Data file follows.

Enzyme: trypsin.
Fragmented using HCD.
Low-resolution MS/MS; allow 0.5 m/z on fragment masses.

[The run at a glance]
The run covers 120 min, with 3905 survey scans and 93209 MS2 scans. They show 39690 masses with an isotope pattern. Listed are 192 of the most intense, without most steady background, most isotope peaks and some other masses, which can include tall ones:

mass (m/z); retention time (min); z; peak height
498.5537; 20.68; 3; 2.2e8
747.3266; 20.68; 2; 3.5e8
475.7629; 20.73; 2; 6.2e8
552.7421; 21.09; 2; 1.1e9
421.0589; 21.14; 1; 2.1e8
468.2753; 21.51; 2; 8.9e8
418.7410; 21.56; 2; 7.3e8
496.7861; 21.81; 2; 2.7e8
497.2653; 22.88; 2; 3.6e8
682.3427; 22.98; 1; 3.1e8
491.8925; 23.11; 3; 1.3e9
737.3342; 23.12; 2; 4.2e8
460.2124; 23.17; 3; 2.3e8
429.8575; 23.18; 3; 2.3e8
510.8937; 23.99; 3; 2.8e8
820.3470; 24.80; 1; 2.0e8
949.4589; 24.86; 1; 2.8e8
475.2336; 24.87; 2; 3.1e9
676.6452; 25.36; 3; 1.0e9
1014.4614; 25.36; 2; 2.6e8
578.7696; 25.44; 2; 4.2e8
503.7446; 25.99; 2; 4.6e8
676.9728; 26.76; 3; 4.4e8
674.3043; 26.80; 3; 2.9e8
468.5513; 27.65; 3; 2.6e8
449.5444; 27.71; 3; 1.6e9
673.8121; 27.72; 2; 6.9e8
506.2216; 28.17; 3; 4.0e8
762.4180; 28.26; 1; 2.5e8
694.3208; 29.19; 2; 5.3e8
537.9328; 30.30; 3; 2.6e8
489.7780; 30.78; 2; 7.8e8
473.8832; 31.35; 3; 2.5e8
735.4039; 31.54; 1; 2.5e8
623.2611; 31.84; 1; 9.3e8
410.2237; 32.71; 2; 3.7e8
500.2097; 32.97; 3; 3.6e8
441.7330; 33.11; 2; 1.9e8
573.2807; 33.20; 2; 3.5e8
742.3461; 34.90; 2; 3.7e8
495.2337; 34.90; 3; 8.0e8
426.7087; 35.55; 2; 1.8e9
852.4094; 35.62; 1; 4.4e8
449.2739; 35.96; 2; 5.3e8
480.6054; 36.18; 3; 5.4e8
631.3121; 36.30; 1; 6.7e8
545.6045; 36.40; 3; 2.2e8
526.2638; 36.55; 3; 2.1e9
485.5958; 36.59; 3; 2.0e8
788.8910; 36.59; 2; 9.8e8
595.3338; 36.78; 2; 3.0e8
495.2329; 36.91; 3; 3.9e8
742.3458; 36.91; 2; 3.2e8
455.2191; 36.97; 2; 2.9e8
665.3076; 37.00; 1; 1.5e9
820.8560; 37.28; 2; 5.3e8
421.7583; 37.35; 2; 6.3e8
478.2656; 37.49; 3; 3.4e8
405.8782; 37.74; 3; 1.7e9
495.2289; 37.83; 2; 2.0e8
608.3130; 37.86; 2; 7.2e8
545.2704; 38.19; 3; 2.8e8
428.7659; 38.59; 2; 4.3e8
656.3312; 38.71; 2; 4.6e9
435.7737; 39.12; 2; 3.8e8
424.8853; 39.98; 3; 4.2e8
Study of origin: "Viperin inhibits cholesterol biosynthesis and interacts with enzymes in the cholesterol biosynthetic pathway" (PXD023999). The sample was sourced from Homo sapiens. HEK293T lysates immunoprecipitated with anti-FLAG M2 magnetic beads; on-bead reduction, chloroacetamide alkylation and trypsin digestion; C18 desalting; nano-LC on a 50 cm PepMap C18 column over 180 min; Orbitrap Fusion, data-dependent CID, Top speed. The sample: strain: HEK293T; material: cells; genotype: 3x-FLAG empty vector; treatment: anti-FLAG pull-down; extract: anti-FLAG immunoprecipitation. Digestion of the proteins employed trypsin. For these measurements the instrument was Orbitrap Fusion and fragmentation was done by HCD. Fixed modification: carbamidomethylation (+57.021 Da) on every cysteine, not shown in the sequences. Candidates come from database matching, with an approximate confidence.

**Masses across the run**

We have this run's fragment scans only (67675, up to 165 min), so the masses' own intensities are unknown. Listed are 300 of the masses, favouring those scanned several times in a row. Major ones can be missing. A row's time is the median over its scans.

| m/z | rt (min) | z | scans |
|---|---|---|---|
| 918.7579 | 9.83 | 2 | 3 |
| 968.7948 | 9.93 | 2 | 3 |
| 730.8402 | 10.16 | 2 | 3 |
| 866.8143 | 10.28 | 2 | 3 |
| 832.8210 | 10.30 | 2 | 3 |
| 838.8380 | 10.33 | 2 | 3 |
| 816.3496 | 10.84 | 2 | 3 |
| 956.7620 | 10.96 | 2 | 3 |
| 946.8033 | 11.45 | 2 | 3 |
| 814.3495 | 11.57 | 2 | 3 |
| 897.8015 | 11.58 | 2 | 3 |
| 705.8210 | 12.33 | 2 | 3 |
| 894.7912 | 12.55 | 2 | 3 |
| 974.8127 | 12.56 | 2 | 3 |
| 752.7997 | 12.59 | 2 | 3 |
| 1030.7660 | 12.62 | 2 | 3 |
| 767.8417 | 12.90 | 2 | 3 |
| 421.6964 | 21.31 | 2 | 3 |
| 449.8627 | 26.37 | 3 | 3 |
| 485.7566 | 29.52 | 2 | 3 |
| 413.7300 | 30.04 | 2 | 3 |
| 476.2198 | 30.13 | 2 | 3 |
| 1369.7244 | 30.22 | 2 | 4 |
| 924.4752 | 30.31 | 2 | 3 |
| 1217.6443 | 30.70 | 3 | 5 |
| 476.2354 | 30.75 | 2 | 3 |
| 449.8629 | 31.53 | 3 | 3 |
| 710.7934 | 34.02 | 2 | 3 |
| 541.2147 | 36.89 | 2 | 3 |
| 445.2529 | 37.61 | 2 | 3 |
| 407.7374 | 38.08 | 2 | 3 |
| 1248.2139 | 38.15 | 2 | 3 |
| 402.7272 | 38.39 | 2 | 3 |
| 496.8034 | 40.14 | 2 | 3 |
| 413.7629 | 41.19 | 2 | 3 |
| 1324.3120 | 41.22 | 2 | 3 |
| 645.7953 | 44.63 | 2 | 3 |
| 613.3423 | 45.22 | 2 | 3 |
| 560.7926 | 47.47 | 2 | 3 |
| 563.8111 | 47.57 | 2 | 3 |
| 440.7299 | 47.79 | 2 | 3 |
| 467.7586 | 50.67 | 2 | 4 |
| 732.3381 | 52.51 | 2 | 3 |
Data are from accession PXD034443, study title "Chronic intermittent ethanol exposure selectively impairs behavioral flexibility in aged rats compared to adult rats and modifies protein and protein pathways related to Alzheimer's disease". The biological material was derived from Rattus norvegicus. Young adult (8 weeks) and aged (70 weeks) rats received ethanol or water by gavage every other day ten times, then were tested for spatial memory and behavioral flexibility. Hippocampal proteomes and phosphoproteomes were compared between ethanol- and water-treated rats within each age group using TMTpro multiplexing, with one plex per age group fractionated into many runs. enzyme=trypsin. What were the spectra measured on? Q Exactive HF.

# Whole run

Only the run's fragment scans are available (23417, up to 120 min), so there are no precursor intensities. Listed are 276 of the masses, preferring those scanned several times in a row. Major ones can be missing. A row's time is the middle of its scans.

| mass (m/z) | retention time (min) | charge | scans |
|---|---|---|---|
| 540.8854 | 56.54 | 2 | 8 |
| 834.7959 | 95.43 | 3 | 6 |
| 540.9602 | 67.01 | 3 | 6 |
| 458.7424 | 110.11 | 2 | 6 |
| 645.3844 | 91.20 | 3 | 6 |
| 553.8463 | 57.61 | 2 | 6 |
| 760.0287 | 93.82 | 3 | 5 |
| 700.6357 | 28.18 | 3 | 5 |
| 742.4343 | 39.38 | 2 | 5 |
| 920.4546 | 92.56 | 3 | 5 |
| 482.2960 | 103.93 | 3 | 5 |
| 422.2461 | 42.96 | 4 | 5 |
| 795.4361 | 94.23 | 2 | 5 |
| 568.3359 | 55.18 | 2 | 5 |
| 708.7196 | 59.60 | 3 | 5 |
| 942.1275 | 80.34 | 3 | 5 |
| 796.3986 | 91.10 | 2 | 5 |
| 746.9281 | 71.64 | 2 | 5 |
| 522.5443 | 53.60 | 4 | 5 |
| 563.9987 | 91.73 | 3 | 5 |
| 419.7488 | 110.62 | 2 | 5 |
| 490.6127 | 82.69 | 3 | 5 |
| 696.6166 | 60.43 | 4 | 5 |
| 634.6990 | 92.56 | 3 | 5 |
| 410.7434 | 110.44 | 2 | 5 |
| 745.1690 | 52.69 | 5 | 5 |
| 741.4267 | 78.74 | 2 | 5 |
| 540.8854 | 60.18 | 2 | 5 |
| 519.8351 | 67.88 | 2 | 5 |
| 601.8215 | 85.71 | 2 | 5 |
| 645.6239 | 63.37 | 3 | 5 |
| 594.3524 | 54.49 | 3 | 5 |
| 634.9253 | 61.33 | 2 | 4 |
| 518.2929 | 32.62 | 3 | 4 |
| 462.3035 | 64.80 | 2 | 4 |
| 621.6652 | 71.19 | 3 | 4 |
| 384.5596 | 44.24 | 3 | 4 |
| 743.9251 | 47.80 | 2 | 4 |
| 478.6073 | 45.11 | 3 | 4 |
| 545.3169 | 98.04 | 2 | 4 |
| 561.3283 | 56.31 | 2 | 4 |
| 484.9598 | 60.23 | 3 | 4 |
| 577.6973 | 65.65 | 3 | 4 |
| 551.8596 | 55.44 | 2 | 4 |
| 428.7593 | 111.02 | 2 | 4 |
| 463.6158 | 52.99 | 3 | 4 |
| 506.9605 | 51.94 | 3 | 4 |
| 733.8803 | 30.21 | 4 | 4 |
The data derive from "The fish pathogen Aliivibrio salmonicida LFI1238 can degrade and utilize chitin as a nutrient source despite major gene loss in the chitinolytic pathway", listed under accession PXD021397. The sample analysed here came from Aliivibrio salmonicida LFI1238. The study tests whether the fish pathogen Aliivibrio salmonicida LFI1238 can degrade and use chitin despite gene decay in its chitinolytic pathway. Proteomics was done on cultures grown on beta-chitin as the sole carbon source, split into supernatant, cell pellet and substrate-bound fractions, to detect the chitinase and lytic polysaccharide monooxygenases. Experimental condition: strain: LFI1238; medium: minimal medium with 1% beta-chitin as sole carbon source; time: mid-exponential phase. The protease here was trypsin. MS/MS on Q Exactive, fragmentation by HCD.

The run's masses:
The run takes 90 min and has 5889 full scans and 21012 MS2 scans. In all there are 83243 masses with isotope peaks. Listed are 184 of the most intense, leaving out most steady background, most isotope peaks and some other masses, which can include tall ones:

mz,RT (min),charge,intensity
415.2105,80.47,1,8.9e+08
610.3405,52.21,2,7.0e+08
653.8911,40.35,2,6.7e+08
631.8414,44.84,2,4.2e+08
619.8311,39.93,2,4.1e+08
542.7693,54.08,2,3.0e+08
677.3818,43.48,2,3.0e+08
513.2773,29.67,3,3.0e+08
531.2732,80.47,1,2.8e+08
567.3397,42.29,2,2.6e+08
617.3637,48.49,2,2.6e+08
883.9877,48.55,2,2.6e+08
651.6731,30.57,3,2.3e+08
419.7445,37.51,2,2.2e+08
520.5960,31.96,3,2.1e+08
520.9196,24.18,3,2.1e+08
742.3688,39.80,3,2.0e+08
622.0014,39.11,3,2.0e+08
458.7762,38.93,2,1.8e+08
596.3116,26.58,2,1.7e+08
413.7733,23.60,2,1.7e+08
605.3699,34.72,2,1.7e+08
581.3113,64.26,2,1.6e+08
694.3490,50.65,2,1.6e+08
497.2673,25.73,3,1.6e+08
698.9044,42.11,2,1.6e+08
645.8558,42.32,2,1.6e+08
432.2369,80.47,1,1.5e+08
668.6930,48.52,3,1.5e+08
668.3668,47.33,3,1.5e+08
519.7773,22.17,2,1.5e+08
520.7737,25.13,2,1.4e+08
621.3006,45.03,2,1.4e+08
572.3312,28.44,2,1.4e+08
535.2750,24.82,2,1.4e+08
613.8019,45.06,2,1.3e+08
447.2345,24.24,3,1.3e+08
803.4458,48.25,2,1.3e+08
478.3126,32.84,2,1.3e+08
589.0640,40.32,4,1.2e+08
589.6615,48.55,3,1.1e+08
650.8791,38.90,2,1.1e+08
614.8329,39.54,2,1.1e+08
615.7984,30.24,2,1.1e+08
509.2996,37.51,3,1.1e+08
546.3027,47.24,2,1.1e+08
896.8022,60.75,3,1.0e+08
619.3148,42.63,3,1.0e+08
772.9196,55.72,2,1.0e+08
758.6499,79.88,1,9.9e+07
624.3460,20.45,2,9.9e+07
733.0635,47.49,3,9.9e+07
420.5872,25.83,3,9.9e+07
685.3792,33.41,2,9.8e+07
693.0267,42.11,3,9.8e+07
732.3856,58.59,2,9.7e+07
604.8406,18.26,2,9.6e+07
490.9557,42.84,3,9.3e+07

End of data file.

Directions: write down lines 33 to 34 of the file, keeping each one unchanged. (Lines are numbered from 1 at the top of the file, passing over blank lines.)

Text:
673.8121; 27.72; 2; 6.9e8
506.2216; 28.17; 3; 4.0e8